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Opening up the market for land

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Soon, non-agriculturists whose income is less than Rs 25 lakh per annum will be able to buy farmlands in Karnataka, thanks to the government which is planning to amend the Karnataka Land Reforms Act. The Karnataka Land Reforms Act now does not allow non-agriculturists whose income is more than Rs 2 lakh per annum to buy farm land. Any person who does not own agricultural land in Karnataka is a non-agriculturist. - - - - However, farmer leaders have opposed the idea. “The farm sector is already reeling under crisis and farmers are selling their lands to realtors. By raising the income limit, there is more danger of cultivable land being sold away . This will eventually lead to food crisis.The government should frame rules to safeguard cultivable land from selling and buying,“ said C Mallesh, a farmer leader.

Suresh Hari, secretary , Credai, Bengaluru, said: “The real good thing is making agricultural land available for all without unnecessary governmental control. Of course, necessary protection needs to be in place so that the livelihood of marginal farmers is not affected and only the non-productive lands find end-user.“

For the full text of the report in the ToI, click here.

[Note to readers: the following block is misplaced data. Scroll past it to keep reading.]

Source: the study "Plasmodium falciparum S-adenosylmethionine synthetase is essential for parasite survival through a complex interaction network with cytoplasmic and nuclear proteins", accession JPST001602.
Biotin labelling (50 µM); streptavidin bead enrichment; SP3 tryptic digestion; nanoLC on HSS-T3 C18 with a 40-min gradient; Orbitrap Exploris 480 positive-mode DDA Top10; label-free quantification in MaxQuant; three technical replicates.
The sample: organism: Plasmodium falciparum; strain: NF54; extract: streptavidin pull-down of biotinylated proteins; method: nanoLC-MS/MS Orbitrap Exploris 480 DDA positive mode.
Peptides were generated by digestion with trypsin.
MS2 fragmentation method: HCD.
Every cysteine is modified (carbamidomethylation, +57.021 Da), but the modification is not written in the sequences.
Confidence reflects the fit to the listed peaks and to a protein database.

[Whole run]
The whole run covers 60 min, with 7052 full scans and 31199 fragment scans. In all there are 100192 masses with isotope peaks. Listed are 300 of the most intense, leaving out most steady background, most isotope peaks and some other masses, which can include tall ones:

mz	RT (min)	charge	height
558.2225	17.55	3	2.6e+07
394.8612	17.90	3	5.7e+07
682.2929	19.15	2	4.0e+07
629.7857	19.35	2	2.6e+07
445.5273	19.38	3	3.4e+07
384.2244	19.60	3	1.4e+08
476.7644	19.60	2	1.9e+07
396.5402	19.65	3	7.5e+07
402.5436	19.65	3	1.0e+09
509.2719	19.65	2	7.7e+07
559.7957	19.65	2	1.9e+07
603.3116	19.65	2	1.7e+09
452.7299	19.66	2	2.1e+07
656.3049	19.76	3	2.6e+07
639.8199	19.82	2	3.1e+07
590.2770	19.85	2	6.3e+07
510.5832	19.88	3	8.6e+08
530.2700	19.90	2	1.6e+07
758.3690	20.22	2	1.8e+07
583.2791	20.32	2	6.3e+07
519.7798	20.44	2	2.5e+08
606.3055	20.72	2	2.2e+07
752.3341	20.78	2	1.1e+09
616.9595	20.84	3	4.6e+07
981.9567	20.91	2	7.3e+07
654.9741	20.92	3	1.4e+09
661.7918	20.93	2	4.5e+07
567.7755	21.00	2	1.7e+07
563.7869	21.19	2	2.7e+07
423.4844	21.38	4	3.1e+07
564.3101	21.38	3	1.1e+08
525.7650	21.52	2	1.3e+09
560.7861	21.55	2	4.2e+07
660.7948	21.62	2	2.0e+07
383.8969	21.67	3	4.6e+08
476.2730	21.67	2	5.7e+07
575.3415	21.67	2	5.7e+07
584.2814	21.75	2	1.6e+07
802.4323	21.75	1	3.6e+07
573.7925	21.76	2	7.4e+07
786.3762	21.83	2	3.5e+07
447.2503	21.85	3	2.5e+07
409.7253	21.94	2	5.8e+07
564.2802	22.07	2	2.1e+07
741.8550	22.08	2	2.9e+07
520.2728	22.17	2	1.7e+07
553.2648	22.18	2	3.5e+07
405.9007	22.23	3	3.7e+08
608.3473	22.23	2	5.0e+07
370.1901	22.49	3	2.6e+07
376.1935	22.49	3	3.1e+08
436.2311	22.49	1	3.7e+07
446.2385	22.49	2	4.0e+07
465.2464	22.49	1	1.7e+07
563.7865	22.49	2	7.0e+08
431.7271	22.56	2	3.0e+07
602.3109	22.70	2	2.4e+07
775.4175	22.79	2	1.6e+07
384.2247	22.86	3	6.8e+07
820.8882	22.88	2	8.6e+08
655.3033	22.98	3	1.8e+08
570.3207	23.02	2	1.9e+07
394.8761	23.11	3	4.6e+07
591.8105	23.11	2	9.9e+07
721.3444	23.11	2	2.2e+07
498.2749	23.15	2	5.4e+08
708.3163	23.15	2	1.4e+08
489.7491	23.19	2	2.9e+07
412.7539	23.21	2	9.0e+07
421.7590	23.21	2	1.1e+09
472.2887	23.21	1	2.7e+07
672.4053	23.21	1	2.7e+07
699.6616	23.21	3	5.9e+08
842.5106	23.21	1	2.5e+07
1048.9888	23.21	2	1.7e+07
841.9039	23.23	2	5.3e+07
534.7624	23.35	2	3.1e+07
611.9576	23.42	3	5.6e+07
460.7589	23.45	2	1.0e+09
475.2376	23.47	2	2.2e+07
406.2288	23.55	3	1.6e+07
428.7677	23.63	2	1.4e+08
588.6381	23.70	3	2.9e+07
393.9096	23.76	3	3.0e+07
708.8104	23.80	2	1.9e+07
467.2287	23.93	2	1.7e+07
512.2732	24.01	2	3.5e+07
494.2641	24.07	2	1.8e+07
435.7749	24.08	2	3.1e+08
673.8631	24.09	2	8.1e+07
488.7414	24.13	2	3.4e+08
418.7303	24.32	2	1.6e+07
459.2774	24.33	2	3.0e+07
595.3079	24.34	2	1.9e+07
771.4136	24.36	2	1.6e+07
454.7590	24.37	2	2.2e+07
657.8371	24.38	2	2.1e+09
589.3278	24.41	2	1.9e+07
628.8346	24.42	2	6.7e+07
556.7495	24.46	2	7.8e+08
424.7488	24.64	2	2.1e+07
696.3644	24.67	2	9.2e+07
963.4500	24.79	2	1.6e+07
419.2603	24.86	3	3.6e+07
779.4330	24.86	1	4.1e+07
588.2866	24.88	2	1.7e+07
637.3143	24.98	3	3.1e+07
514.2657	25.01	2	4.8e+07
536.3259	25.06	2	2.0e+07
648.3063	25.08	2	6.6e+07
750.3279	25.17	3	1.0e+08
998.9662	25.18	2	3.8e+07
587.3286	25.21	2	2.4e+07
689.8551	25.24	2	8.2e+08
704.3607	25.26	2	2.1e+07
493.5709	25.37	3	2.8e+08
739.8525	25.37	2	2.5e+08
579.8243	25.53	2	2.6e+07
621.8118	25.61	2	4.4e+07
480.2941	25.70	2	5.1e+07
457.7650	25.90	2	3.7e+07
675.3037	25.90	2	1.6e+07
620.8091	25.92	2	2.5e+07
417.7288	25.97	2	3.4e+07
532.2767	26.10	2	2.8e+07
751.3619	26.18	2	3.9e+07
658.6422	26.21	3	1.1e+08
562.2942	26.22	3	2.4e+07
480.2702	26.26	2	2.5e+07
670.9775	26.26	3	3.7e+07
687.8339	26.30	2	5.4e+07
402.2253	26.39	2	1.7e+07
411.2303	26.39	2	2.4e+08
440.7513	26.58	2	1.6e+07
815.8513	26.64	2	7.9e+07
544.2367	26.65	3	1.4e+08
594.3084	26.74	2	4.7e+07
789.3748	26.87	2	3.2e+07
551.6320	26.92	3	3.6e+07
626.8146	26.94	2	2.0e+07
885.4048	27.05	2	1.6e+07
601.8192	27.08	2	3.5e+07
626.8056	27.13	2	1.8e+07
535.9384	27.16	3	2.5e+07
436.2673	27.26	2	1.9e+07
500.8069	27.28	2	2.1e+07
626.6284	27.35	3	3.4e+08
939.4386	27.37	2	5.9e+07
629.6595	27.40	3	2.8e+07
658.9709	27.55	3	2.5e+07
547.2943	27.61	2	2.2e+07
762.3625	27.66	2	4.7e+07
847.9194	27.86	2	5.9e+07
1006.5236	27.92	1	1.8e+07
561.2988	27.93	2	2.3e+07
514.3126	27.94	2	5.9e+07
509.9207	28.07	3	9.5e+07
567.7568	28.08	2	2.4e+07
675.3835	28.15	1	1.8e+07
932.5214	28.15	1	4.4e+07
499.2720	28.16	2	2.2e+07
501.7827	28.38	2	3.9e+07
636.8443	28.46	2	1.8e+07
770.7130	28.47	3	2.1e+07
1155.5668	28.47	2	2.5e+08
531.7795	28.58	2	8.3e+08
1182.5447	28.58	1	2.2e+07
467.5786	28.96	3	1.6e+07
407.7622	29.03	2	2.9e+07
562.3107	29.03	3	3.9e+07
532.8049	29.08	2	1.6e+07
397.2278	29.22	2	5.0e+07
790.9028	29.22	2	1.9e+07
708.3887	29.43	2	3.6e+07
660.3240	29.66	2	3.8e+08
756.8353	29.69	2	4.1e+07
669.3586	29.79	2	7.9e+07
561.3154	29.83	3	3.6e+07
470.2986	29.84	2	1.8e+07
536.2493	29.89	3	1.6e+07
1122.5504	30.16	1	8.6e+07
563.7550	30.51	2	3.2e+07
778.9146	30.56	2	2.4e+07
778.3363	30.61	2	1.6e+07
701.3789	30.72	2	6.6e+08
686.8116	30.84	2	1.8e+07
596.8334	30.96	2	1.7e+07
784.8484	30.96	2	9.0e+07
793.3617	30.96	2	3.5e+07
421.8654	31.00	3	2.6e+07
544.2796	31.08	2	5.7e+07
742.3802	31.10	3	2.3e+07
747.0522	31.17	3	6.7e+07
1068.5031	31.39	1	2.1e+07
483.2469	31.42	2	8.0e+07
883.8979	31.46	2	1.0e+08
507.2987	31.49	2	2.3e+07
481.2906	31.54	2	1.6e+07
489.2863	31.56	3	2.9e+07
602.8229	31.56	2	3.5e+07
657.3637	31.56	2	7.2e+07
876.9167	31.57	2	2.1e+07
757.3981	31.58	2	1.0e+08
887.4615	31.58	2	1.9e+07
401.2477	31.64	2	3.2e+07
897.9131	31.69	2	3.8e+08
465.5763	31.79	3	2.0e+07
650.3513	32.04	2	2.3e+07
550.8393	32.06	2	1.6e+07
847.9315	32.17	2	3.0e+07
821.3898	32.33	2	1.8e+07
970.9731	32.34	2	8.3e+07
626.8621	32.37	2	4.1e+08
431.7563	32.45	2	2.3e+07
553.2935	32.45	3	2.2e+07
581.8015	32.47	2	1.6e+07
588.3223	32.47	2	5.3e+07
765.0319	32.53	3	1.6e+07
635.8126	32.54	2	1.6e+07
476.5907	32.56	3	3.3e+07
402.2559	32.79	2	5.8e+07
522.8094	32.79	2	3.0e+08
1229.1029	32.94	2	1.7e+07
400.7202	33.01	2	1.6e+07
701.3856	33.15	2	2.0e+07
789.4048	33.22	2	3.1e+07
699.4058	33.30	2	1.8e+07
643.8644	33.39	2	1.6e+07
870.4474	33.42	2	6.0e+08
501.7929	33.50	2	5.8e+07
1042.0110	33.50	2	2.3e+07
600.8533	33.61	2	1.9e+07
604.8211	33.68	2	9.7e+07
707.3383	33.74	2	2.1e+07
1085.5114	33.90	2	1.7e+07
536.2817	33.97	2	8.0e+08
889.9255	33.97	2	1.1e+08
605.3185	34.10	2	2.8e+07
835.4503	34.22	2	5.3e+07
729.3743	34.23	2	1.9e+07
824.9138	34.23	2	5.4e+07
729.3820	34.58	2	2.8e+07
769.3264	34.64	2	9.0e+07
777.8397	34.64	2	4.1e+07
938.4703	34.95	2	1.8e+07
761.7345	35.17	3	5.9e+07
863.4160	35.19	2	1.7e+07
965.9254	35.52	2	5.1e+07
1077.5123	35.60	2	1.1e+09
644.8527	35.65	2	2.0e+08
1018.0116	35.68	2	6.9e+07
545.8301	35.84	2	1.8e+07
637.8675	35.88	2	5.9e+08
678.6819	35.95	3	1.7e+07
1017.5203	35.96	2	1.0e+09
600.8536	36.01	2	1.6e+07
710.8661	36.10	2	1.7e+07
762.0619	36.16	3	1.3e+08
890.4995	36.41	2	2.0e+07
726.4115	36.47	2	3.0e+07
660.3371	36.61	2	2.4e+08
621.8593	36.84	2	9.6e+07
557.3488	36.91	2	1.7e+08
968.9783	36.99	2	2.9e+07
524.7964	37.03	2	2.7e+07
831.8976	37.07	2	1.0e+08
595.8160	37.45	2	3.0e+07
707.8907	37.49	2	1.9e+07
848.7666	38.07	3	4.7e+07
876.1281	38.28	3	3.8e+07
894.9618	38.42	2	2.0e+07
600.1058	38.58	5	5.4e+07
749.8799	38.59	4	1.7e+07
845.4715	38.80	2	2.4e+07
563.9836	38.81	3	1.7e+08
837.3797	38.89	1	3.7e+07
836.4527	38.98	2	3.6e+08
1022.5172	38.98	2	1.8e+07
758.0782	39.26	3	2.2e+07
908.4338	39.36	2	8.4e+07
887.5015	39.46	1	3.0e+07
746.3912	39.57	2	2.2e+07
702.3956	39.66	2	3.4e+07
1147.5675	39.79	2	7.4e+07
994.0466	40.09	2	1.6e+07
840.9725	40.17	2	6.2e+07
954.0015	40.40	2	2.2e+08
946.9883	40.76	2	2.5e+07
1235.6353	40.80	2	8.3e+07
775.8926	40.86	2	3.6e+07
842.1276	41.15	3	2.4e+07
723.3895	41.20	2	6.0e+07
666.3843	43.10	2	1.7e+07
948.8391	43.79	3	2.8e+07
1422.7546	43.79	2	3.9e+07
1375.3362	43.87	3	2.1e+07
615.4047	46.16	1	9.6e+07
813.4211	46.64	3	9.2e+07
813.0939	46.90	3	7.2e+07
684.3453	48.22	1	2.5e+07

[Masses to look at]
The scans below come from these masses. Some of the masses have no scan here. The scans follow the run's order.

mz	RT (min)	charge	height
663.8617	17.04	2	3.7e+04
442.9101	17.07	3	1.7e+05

One wonders why it took so long for the government to correct this artificiality, and check the thriving black market associated with it, even as just across the state border (some 25 km down the Sarjapur road), one could buy any extent of land one wanted. And, now the question that arises is why this new and totally illogical artificiality of Rs 25 lakh income limit?

Contrary to what has been stated by the CREDAI representative, this is going to be a boon particularly to the marginal farmer, who has from long decided that there's no future in the way he has been carrying on, and is waiting to sell out, and move onto making a livelihood in some other vocation.

And, as to the question of food security, if we can adopt more scientific ways (I am not suggesting GM - check here), we can make our lands far more productive than we have been doing so far, and that'll take care of not only our needs, but even produce exportable surplus.

It's time we set aside all old shibboleths, and move on.

Muralidhar Rao


srinidhi's picture

Not sure if its a good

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Not sure if its a good move..around the city realestate guys will grab this chance and exploit to the fullest..for example devanahalli area used to be a major vegetable growing place few years ago and its turn barren after the airtport came there..

And away from the city..the lands will end up with hoarders or ppl who have no clue on what farming is and are just facinated with the word 'farm house' land is sure to end up barren there too..

So lesser produce will increase prices..and so on.. comment guidelines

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